IMF/World Bank 2007: Turkey passes test
Turkey’s parliamentary and presidential elections have been and gone without causing much market distress as investors take comfort from the continuation of the ruling AK party’s reform programme. This should help ensure the Treasury's 2007 financing needs are easily met, writes John Weavers.
Thus far Turkish markets have survived the “year of elections” in relatively good shape, in spite of sporadic military rumblings about the selection of former Islamist Abdullah Gul as the new head of state. The ruling AK party’s convincing victory in June’s early parliamentary elections emboldened it sufficiently to re-nominate its preferred presidential candidate against the armed forces’ wishes while its retained grip on power provides comfort to investors anxious that the reform process continues.
Turkey lacks the commodity riches that benefited other EM countries so much during the global economic boom (notably Russia and Latin America) but it still managed to hold up well during the July/August EM sell-off. Turkey five-year CDS climbed from 62bp at the end of June to 207bp in early September while similarly rated Ukraine, which benefits from a total government debt level of less than 20%, widened 72bp in that time, also to 207bp.
The Turkish economy and growing market maturity bodes well for possible upgrades by the end of the year or early next, despite a record current account deficit and still hefty issuance schedule. Indeed, Kazakh banks have taken over from Turkey as the first port of call for sellers during EM's sporadic struggles.
Much work still needs to be done, however, with pre-election spending and disappointing tax returns raising doubts about the government’s fiscal forecasts, though a decisive new electoral mandate fortifies the government which should be able to take the required fiscal steps to satisfy the IMF. This should ensure Turkey completes its 2007 Eurobond programme without too many hiccups as it enjoys increased scarcity value as the stalwart issuer within the shrinking EM sovereign space. Several Latin American sovereigns have used their commodity wealth to carry out Eurobond buybacks and repay IMF loans
Given its low commodity output Turkey is in no position to follow the Latin American model and in terms of total issuance US$5bn–$5.5bn is likely to remain Turkey’s annual Eurobond figure for coming years, according to the Treasury.
Ankara is pleased with its issuance strategy to date, in particular the success of the first five-year lira linker auction which offers another source of financing. Meanwhile, the Treasury was at the time of writing contemplating a fourth Eurobond visit of 2007 having completed US$3.35bn of this year's US$5.5bn foreign currency issuance target.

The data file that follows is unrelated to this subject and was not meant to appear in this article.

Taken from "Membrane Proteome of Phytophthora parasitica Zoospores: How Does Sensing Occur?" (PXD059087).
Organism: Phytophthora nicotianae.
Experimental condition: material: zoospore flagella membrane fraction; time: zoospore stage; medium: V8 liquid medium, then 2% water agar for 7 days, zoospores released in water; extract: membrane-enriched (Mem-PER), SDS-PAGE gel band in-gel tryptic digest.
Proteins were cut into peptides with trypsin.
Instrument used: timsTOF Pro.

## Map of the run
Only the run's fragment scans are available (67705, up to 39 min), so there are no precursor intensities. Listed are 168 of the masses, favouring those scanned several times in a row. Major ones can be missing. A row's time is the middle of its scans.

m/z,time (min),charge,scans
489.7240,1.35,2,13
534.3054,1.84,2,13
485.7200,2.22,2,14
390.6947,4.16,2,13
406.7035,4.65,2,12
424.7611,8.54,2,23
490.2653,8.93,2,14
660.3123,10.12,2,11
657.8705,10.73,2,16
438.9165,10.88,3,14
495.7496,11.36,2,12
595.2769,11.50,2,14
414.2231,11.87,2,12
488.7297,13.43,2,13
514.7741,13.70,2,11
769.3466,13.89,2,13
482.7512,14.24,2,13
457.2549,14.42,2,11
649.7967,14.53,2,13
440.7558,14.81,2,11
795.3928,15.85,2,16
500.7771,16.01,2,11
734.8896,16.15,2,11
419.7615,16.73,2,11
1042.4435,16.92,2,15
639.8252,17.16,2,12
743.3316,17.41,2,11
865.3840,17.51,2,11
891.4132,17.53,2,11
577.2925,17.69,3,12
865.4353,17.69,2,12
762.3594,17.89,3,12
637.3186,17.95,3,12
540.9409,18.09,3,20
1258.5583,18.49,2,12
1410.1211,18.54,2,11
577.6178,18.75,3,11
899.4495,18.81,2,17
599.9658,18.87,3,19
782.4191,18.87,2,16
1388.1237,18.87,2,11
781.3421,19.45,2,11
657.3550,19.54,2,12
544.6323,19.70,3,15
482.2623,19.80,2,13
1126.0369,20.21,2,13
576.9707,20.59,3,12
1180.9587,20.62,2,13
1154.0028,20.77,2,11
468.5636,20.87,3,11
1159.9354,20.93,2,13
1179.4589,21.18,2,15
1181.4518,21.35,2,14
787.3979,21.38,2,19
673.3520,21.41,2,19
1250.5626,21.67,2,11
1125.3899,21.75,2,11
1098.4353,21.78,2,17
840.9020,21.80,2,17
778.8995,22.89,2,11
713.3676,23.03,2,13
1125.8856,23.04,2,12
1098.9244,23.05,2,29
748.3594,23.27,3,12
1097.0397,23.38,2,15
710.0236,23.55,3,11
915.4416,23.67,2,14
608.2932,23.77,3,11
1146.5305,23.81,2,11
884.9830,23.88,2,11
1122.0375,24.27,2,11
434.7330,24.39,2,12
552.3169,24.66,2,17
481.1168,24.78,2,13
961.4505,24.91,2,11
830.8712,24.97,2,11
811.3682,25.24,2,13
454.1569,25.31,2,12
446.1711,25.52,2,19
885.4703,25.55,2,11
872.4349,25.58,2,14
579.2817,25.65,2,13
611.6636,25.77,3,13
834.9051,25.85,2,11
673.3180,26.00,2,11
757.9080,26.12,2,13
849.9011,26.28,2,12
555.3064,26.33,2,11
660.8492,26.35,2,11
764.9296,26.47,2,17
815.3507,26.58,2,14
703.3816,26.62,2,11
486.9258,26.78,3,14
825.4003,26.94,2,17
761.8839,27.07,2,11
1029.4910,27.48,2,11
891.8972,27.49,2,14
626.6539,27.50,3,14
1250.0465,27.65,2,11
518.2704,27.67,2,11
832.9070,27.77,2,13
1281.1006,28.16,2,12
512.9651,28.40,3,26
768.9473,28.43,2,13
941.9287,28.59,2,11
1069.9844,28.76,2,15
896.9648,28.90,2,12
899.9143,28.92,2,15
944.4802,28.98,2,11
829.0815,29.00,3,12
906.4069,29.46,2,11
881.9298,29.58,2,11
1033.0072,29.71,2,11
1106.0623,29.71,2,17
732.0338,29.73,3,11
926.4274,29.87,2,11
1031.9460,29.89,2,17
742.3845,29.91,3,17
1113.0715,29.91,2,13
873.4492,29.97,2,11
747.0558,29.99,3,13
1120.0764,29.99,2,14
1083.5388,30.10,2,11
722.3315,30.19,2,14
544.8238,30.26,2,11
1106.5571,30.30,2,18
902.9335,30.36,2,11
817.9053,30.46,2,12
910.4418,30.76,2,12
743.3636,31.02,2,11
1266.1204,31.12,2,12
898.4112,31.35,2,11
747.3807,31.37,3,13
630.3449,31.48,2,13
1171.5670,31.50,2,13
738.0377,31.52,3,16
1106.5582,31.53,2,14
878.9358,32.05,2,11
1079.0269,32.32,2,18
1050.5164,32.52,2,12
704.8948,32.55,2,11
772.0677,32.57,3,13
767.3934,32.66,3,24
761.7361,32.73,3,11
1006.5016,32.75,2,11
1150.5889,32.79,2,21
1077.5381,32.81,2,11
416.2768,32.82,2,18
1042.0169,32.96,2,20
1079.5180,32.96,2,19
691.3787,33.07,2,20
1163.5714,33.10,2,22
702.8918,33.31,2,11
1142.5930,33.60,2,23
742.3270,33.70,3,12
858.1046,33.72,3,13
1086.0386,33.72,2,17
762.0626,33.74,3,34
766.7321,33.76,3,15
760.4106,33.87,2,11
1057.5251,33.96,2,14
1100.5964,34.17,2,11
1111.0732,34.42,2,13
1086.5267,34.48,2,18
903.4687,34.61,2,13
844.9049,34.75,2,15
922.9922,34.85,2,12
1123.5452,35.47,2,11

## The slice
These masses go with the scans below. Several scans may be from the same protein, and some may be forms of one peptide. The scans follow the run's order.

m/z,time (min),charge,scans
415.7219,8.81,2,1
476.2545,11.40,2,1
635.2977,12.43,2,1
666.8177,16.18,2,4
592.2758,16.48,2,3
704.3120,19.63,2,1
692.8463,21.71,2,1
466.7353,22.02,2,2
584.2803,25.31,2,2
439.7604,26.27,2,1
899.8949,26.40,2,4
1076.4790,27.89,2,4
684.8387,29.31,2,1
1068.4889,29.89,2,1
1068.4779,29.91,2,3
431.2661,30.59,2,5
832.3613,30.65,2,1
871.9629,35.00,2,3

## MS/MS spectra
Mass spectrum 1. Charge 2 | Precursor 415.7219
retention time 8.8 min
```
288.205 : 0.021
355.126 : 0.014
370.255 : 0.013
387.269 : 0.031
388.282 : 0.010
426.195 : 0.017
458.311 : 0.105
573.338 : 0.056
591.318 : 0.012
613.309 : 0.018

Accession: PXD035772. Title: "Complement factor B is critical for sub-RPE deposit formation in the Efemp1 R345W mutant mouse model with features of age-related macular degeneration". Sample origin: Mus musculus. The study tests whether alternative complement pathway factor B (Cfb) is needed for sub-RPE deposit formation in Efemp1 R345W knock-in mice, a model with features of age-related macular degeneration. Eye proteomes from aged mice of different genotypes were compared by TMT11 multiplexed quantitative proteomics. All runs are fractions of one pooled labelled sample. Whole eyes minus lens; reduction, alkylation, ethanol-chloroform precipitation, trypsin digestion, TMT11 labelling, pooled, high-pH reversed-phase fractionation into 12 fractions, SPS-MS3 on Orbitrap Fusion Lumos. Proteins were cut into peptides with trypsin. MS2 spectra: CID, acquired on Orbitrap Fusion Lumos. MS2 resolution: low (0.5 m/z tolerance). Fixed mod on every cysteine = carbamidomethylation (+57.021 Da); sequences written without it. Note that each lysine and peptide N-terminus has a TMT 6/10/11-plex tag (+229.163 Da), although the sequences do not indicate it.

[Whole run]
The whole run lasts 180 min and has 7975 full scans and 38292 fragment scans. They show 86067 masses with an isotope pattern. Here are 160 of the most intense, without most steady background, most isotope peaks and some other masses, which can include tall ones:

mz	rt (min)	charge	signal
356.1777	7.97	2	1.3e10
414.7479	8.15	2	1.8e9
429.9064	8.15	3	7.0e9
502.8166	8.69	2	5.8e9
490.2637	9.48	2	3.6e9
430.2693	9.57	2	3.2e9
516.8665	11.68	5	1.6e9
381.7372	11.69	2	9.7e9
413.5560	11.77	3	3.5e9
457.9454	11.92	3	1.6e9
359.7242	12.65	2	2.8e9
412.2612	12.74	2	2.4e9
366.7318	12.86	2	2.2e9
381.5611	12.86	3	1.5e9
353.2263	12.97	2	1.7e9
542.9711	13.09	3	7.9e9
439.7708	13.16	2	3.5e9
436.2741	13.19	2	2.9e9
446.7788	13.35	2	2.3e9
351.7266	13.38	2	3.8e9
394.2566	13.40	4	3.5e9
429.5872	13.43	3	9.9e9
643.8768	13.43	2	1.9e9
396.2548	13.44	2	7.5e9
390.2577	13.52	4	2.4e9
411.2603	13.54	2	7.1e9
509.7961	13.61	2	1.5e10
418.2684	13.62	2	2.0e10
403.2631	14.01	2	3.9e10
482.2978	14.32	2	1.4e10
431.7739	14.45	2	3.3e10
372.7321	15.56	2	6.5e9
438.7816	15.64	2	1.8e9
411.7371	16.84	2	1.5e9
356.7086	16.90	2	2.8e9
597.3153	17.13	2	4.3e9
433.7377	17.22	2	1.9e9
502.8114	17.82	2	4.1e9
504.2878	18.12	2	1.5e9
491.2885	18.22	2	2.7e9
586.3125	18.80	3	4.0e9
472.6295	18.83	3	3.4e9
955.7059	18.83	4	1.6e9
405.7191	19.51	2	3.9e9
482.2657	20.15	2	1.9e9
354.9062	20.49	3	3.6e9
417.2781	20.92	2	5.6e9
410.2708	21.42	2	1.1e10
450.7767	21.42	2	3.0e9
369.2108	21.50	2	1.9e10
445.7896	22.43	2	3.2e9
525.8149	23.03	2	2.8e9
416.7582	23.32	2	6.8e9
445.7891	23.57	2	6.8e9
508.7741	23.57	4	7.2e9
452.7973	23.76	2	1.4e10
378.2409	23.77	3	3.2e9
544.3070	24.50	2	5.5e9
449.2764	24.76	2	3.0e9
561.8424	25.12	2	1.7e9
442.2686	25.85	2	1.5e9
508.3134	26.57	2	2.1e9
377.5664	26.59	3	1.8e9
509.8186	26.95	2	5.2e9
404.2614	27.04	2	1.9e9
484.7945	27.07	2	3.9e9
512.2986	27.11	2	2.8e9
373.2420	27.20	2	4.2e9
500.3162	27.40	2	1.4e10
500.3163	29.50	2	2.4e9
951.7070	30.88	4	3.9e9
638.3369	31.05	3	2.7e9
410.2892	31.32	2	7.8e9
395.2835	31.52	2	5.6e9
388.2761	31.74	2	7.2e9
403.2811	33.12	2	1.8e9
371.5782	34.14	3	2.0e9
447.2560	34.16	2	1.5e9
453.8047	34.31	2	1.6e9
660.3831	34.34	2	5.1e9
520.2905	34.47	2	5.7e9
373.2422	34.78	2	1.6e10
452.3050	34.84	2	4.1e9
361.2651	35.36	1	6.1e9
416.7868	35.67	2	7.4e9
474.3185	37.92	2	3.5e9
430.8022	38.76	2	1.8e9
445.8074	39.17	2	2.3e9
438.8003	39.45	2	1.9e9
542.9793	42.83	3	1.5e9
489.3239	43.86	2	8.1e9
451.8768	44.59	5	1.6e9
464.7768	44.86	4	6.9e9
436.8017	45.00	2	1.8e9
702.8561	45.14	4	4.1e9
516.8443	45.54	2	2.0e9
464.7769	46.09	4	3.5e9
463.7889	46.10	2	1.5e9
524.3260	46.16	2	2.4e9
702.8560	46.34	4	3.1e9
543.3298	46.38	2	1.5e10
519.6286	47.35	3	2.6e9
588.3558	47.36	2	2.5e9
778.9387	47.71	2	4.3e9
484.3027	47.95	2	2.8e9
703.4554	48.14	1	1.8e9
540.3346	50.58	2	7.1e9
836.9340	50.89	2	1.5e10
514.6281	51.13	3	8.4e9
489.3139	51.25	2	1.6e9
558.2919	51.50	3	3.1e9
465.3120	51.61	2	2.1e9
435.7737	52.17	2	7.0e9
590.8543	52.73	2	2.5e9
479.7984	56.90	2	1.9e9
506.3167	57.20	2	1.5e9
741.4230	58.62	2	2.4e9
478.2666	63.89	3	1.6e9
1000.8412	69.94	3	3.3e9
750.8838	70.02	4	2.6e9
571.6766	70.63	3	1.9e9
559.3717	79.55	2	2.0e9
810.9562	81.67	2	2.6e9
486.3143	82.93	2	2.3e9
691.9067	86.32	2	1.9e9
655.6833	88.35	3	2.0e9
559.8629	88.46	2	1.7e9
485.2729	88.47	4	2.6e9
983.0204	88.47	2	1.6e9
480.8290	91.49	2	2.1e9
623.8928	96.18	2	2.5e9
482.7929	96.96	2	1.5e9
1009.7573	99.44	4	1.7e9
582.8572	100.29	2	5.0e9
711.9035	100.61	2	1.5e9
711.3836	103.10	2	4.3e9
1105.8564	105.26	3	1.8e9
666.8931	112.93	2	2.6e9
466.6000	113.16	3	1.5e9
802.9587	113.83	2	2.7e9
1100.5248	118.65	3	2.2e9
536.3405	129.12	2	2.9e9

2007 started off in disappointing fashion as the sovereign raised US$500m from each tap of outstanding 7.0% 2016s and 6.875% 2036s on January 9, with both deals priced below initial guidance as market conditions deteriorated. The additions' fixed reoffer prices of 101.875 and 95.875 were 1/8 and 1/4 less than initial price talk, providing yields of 6.732% and 7.215%, equivalent to 207bp and 247bp over US Treasuries. Expectations had centred on bumper supply of US$1.5bn–$2bn.
But Turkey got its issuance strategy back on track later in January with an above expectations €1.25bn 12-year Eurobond that was the country's second-largest deal and biggest non-dollar issue. The Reg S issue pays a 5.875% coupon and was priced at 99.106 to yield 5.977%, equivalent to 168bp over mid-swaps and 193.4bp over Bunds.
The Treasury made its third visit with February's US$750m addition to the existing 2020s which took that issue's size up to US$2bn. The bond pays a 7.0% coupon that with a tap price of 100.95 yielded 6.888%, 2bp inside initial guidance of 220bp over 10-year Treasuries.
Since then Turkey has missed a couple of windows as it continues to monitor the markets on a daily basis with US$2.15bn still to raise plus some traditional pre-financing for next year. "This [US$2.15bn] only represents one and a half visits to the market and is easily doable in the timeframe. The main question for the Treasury is whether to come quickly with a modest tap or bide its time until the market revives and then go for a new blow-out benchmark," said one syndication manager
The Treasury is also putting a lot of emphasis on its investor relations programme. The office was established in 2005, and there are around 1,000 investors on the regular mailing list. In terms of new areas of demand, Italy was a good source of interest for the latest euro issue; Scandinavia, especially retail investors from Denmark, is proving interesting, and there is also interest from investor bases as different as Austria and Brazil.